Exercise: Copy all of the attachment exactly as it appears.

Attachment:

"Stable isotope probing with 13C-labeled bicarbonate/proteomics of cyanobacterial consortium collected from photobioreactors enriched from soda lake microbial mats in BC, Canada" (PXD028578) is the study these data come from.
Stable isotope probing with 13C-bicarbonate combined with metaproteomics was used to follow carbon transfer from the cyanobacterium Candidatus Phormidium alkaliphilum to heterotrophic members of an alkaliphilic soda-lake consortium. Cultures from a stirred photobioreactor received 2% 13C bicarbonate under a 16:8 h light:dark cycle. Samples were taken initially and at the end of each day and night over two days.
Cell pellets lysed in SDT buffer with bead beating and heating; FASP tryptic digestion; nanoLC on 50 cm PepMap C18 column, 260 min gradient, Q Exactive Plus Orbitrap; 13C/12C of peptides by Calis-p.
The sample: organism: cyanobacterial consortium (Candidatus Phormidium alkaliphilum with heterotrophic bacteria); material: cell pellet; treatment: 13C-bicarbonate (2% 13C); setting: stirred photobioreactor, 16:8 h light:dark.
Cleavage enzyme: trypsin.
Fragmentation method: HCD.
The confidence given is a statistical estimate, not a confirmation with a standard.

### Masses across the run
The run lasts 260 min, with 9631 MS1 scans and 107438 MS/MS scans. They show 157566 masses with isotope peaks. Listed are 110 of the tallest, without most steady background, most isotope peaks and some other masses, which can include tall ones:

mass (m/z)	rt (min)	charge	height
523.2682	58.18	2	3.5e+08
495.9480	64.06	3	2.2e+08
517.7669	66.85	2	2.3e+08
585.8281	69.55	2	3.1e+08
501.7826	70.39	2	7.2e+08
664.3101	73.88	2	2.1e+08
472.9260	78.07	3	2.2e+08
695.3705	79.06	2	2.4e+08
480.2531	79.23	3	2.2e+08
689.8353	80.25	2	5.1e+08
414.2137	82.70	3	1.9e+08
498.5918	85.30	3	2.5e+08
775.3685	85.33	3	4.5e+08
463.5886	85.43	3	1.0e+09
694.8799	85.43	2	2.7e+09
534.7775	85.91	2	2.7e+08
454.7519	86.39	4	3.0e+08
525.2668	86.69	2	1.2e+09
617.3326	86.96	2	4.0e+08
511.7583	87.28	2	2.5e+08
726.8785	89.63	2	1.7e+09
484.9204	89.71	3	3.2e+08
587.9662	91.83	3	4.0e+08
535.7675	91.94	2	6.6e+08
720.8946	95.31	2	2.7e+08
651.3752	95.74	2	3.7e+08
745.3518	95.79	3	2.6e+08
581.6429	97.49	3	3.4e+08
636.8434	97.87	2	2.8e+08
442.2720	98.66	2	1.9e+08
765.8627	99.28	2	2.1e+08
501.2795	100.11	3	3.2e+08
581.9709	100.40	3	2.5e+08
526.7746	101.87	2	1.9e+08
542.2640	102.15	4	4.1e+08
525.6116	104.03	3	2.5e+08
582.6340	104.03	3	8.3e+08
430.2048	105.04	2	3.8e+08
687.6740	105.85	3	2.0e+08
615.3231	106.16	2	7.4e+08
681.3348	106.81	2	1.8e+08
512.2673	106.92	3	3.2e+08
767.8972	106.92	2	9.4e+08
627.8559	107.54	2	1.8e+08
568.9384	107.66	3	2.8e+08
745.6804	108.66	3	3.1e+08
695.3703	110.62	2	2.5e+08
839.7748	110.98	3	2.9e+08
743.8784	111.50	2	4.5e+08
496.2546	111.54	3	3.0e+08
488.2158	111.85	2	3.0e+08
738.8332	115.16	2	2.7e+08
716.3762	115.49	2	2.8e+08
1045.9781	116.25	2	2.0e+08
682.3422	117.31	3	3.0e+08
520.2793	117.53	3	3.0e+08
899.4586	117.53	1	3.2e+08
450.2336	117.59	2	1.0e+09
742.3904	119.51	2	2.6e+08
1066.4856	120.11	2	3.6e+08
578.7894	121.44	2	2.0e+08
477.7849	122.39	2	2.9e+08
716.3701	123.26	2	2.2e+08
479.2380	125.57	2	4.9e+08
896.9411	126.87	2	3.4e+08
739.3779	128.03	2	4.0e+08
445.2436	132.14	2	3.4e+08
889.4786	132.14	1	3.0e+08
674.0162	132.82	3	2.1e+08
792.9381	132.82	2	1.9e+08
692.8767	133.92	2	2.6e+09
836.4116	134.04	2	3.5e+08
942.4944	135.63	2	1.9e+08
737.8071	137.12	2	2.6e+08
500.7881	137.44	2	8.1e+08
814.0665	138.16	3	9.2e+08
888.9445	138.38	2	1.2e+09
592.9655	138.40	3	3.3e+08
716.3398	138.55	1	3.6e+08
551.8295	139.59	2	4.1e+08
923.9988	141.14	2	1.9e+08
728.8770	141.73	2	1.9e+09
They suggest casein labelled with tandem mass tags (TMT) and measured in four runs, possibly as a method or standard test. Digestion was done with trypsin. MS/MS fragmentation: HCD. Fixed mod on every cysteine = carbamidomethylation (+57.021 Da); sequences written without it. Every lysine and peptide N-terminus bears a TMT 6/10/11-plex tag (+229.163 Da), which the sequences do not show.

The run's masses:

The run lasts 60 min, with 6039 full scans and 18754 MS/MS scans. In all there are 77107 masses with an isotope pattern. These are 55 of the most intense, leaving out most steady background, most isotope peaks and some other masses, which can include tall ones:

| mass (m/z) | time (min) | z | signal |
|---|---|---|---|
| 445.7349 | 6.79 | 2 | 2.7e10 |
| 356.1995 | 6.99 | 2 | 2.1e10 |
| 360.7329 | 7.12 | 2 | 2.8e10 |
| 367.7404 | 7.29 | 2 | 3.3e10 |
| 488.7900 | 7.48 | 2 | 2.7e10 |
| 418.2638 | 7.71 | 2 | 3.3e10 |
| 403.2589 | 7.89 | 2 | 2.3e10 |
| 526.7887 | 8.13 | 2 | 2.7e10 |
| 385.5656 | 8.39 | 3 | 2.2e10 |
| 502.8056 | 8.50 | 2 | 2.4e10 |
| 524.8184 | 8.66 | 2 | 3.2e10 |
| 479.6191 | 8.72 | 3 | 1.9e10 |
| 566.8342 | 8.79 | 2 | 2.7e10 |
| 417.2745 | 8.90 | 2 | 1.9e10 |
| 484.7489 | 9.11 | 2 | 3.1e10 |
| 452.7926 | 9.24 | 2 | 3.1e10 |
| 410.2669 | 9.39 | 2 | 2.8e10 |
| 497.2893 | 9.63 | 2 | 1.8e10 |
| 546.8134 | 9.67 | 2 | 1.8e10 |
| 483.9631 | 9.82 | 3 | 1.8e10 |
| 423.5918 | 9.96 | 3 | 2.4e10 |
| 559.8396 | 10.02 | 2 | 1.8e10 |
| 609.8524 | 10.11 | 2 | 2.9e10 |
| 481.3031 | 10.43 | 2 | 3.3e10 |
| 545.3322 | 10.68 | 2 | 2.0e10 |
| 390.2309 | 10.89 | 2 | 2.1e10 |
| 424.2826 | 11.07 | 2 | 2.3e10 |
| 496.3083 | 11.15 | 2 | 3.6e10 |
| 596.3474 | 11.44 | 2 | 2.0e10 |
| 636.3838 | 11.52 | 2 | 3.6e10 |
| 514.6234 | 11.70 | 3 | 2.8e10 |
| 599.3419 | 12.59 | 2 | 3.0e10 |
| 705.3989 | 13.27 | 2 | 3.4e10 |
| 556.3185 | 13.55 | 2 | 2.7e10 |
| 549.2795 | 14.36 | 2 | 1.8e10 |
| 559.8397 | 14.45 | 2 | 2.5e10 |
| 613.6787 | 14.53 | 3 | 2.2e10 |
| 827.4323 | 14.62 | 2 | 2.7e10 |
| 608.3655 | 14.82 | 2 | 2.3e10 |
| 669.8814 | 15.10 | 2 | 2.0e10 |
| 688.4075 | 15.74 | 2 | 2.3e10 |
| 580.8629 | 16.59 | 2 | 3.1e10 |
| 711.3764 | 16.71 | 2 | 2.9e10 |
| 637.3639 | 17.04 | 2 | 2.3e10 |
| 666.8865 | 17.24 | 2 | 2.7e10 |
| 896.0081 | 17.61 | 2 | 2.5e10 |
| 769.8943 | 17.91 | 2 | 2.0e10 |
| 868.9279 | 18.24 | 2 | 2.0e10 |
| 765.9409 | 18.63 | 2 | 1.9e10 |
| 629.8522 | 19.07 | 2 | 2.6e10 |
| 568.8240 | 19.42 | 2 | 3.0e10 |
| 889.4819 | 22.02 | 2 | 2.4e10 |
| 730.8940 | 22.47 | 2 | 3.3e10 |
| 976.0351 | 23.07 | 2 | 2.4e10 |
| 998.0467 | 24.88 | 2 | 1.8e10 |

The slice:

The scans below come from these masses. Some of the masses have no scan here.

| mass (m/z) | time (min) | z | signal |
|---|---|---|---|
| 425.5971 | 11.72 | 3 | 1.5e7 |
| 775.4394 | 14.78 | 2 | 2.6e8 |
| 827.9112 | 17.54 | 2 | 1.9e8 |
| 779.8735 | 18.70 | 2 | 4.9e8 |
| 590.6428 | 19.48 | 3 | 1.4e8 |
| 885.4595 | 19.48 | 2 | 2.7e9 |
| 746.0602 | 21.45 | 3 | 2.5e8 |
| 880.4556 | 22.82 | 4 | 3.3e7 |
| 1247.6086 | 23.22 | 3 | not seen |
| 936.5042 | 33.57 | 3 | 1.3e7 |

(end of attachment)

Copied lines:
"Stable isotope probing with 13C-labeled bicarbonate/proteomics of cyanobacterial consortium collected from photobioreactors enriched from soda lake microbial mats in BC, Canada" (PXD028578) is the study these data come from.
Stable isotope probing with 13C-bicarbonate combined with metaproteomics was used to follow carbon transfer from the cyanobacterium Candidatus Phormidium alkaliphilum to heterotrophic members of an alkaliphilic soda-lake consortium. Cultures from a stirred photobioreactor received 2% 13C bicarbonate under a 16:8 h light:dark cycle. Samples were taken initially and at the end of each day and night over two days.
Cell pellets lysed in SDT buffer with bead beating and heating; FASP tryptic digestion; nanoLC on 50 cm PepMap C18 column, 260 min gradient, Q Exactive Plus Orbitrap; 13C/12C of peptides by Calis-p.
The sample: organism: cyanobacterial consortium (Candidatus Phormidium alkaliphilum with heterotrophic bacteria); material: cell pellet; treatment: 13C-bicarbonate (2% 13C); setting: stirred photobioreactor, 16:8 h light:dark.
Cleavage enzyme: trypsin.
Fragmentation method: HCD.
The confidence given is a statistical estimate, not a confirmation with a standard.

### Masses across the run
The run lasts 260 min, with 9631 MS1 scans and 107438 MS/MS scans. They show 157566 masses with isotope peaks. Listed are 110 of the tallest, without most steady background, most isotope peaks and some other masses, which can include tall ones:

mass (m/z)	rt (min)	charge	height
523.2682	58.18	2	3.5e+08
495.9480	64.06	3	2.2e+08
517.7669	66.85	2	2.3e+08
585.8281	69.55	2	3.1e+08
501.7826	70.39	2	7.2e+08
664.3101	73.88	2	2.1e+08
472.9260	78.07	3	2.2e+08
695.3705	79.06	2	2.4e+08
480.2531	79.23	3	2.2e+08
689.8353	80.25	2	5.1e+08
414.2137	82.70	3	1.9e+08
498.5918	85.30	3	2.5e+08
775.3685	85.33	3	4.5e+08
463.5886	85.43	3	1.0e+09
694.8799	85.43	2	2.7e+09
534.7775	85.91	2	2.7e+08
454.7519	86.39	4	3.0e+08
525.2668	86.69	2	1.2e+09
617.3326	86.96	2	4.0e+08
511.7583	87.28	2	2.5e+08
726.8785	89.63	2	1.7e+09
484.9204	89.71	3	3.2e+08
587.9662	91.83	3	4.0e+08
535.7675	91.94	2	6.6e+08
720.8946	95.31	2	2.7e+08
651.3752	95.74	2	3.7e+08
745.3518	95.79	3	2.6e+08
581.6429	97.49	3	3.4e+08
636.8434	97.87	2	2.8e+08
442.2720	98.66	2	1.9e+08
765.8627	99.28	2	2.1e+08
501.2795	100.11	3	3.2e+08
581.9709	100.40	3	2.5e+08
526.7746	101.87	2	1.9e+08
542.2640	102.15	4	4.1e+08
525.6116	104.03	3	2.5e+08
582.6340	104.03	3	8.3e+08
430.2048	105.04	2	3.8e+08
687.6740	105.85	3	2.0e+08
615.3231	106.16	2	7.4e+08
681.3348	106.81	2	1.8e+08
512.2673	106.92	3	3.2e+08
767.8972	106.92	2	9.4e+08
627.8559	107.54	2	1.8e+08
568.9384	107.66	3	2.8e+08
745.6804	108.66	3	3.1e+08
695.3703	110.62	2	2.5e+08
839.7748	110.98	3	2.9e+08
743.8784	111.50	2	4.5e+08
496.2546	111.54	3	3.0e+08
488.2158	111.85	2	3.0e+08
738.8332	115.16	2	2.7e+08
716.3762	115.49	2	2.8e+08
1045.9781	116.25	2	2.0e+08
682.3422	117.31	3	3.0e+08
520.2793	117.53	3	3.0e+08
899.4586	117.53	1	3.2e+08
450.2336	117.59	2	1.0e+09
742.3904	119.51	2	2.6e+08
1066.4856	120.11	2	3.6e+08
578.7894	121.44	2	2.0e+08
477.7849	122.39	2	2.9e+08
716.3701	123.26	2	2.2e+08
479.2380	125.57	2	4.9e+08
896.9411	126.87	2	3.4e+08
739.3779	128.03	2	4.0e+08
445.2436	132.14	2	3.4e+08
889.4786	132.14	1	3.0e+08
674.0162	132.82	3	2.1e+08
792.9381	132.82	2	1.9e+08
692.8767	133.92	2	2.6e+09
836.4116	134.04	2	3.5e+08
942.4944	135.63	2	1.9e+08
737.8071	137.12	2	2.6e+08
500.7881	137.44	2	8.1e+08
814.0665	138.16	3	9.2e+08
888.9445	138.38	2	1.2e+09
592.9655	138.40	3	3.3e+08
716.3398	138.55	1	3.6e+08
551.8295	139.59	2	4.1e+08
923.9988	141.14	2	1.9e+08
728.8770	141.73	2	1.9e+09
They suggest casein labelled with tandem mass tags (TMT) and measured in four runs, possibly as a method or standard test. Digestion was done with trypsin. MS/MS fragmentation: HCD. Fixed mod on every cysteine = carbamidomethylation (+57.021 Da); sequences written without it. Every lysine and peptide N-terminus bears a TMT 6/10/11-plex tag (+229.163 Da), which the sequences do not show.

The run's masses:

The run lasts 60 min, with 6039 full scans and 18754 MS/MS scans. In all there are 77107 masses with an isotope pattern. These are 55 of the most intense, leaving out most steady background, most isotope peaks and some other masses, which can include tall ones:

| mass (m/z) | time (min) | z | signal |
|---|---|---|---|
| 445.7349 | 6.79 | 2 | 2.7e10 |
| 356.1995 | 6.99 | 2 | 2.1e10 |
| 360.7329 | 7.12 | 2 | 2.8e10 |
| 367.7404 | 7.29 | 2 | 3.3e10 |
| 488.7900 | 7.48 | 2 | 2.7e10 |
| 418.2638 | 7.71 | 2 | 3.3e10 |
| 403.2589 | 7.89 | 2 | 2.3e10 |
| 526.7887 | 8.13 | 2 | 2.7e10 |
| 385.5656 | 8.39 | 3 | 2.2e10 |
| 502.8056 | 8.50 | 2 | 2.4e10 |
| 524.8184 | 8.66 | 2 | 3.2e10 |
| 479.6191 | 8.72 | 3 | 1.9e10 |
| 566.8342 | 8.79 | 2 | 2.7e10 |
| 417.2745 | 8.90 | 2 | 1.9e10 |
| 484.7489 | 9.11 | 2 | 3.1e10 |
| 452.7926 | 9.24 | 2 | 3.1e10 |
| 410.2669 | 9.39 | 2 | 2.8e10 |
| 497.2893 | 9.63 | 2 | 1.8e10 |
| 546.8134 | 9.67 | 2 | 1.8e10 |
| 483.9631 | 9.82 | 3 | 1.8e10 |
| 423.5918 | 9.96 | 3 | 2.4e10 |
| 559.8396 | 10.02 | 2 | 1.8e10 |
| 609.8524 | 10.11 | 2 | 2.9e10 |
| 481.3031 | 10.43 | 2 | 3.3e10 |
| 545.3322 | 10.68 | 2 | 2.0e10 |
| 390.2309 | 10.89 | 2 | 2.1e10 |
| 424.2826 | 11.07 | 2 | 2.3e10 |
| 496.3083 | 11.15 | 2 | 3.6e10 |
| 596.3474 | 11.44 | 2 | 2.0e10 |
| 636.3838 | 11.52 | 2 | 3.6e10 |
| 514.6234 | 11.70 | 3 | 2.8e10 |
| 599.3419 | 12.59 | 2 | 3.0e10 |
| 705.3989 | 13.27 | 2 | 3.4e10 |
| 556.3185 | 13.55 | 2 | 2.7e10 |
| 549.2795 | 14.36 | 2 | 1.8e10 |
| 559.8397 | 14.45 | 2 | 2.5e10 |
| 613.6787 | 14.53 | 3 | 2.2e10 |
| 827.4323 | 14.62 | 2 | 2.7e10 |
| 608.3655 | 14.82 | 2 | 2.3e10 |
| 669.8814 | 15.10 | 2 | 2.0e10 |
| 688.4075 | 15.74 | 2 | 2.3e10 |
| 580.8629 | 16.59 | 2 | 3.1e10 |
| 711.3764 | 16.71 | 2 | 2.9e10 |
| 637.3639 | 17.04 | 2 | 2.3e10 |
| 666.8865 | 17.24 | 2 | 2.7e10 |
| 896.0081 | 17.61 | 2 | 2.5e10 |
| 769.8943 | 17.91 | 2 | 2.0e10 |
| 868.9279 | 18.24 | 2 | 2.0e10 |
| 765.9409 | 18.63 | 2 | 1.9e10 |
| 629.8522 | 19.07 | 2 | 2.6e10 |
| 568.8240 | 19.42 | 2 | 3.0e10 |
| 889.4819 | 22.02 | 2 | 2.4e10 |
| 730.8940 | 22.47 | 2 | 3.3e10 |
| 976.0351 | 23.07 | 2 | 2.4e10 |
| 998.0467 | 24.88 | 2 | 1.8e10 |

The slice:

The scans below come from these masses. Some of the masses have no scan here.

| mass (m/z) | time (min) | z | signal |
|---|---|---|---|
| 425.5971 | 11.72 | 3 | 1.5e7 |
| 775.4394 | 14.78 | 2 | 2.6e8 |
| 827.9112 | 17.54 | 2 | 1.9e8 |
| 779.8735 | 18.70 | 2 | 4.9e8 |
| 590.6428 | 19.48 | 3 | 1.4e8 |
| 885.4595 | 19.48 | 2 | 2.7e9 |
| 746.0602 | 21.45 | 3 | 2.5e8 |
| 880.4556 | 22.82 | 4 | 3.3e7 |
| 1247.6086 | 23.22 | 3 | not seen |
| 936.5042 | 33.57 | 3 | 1.3e7 |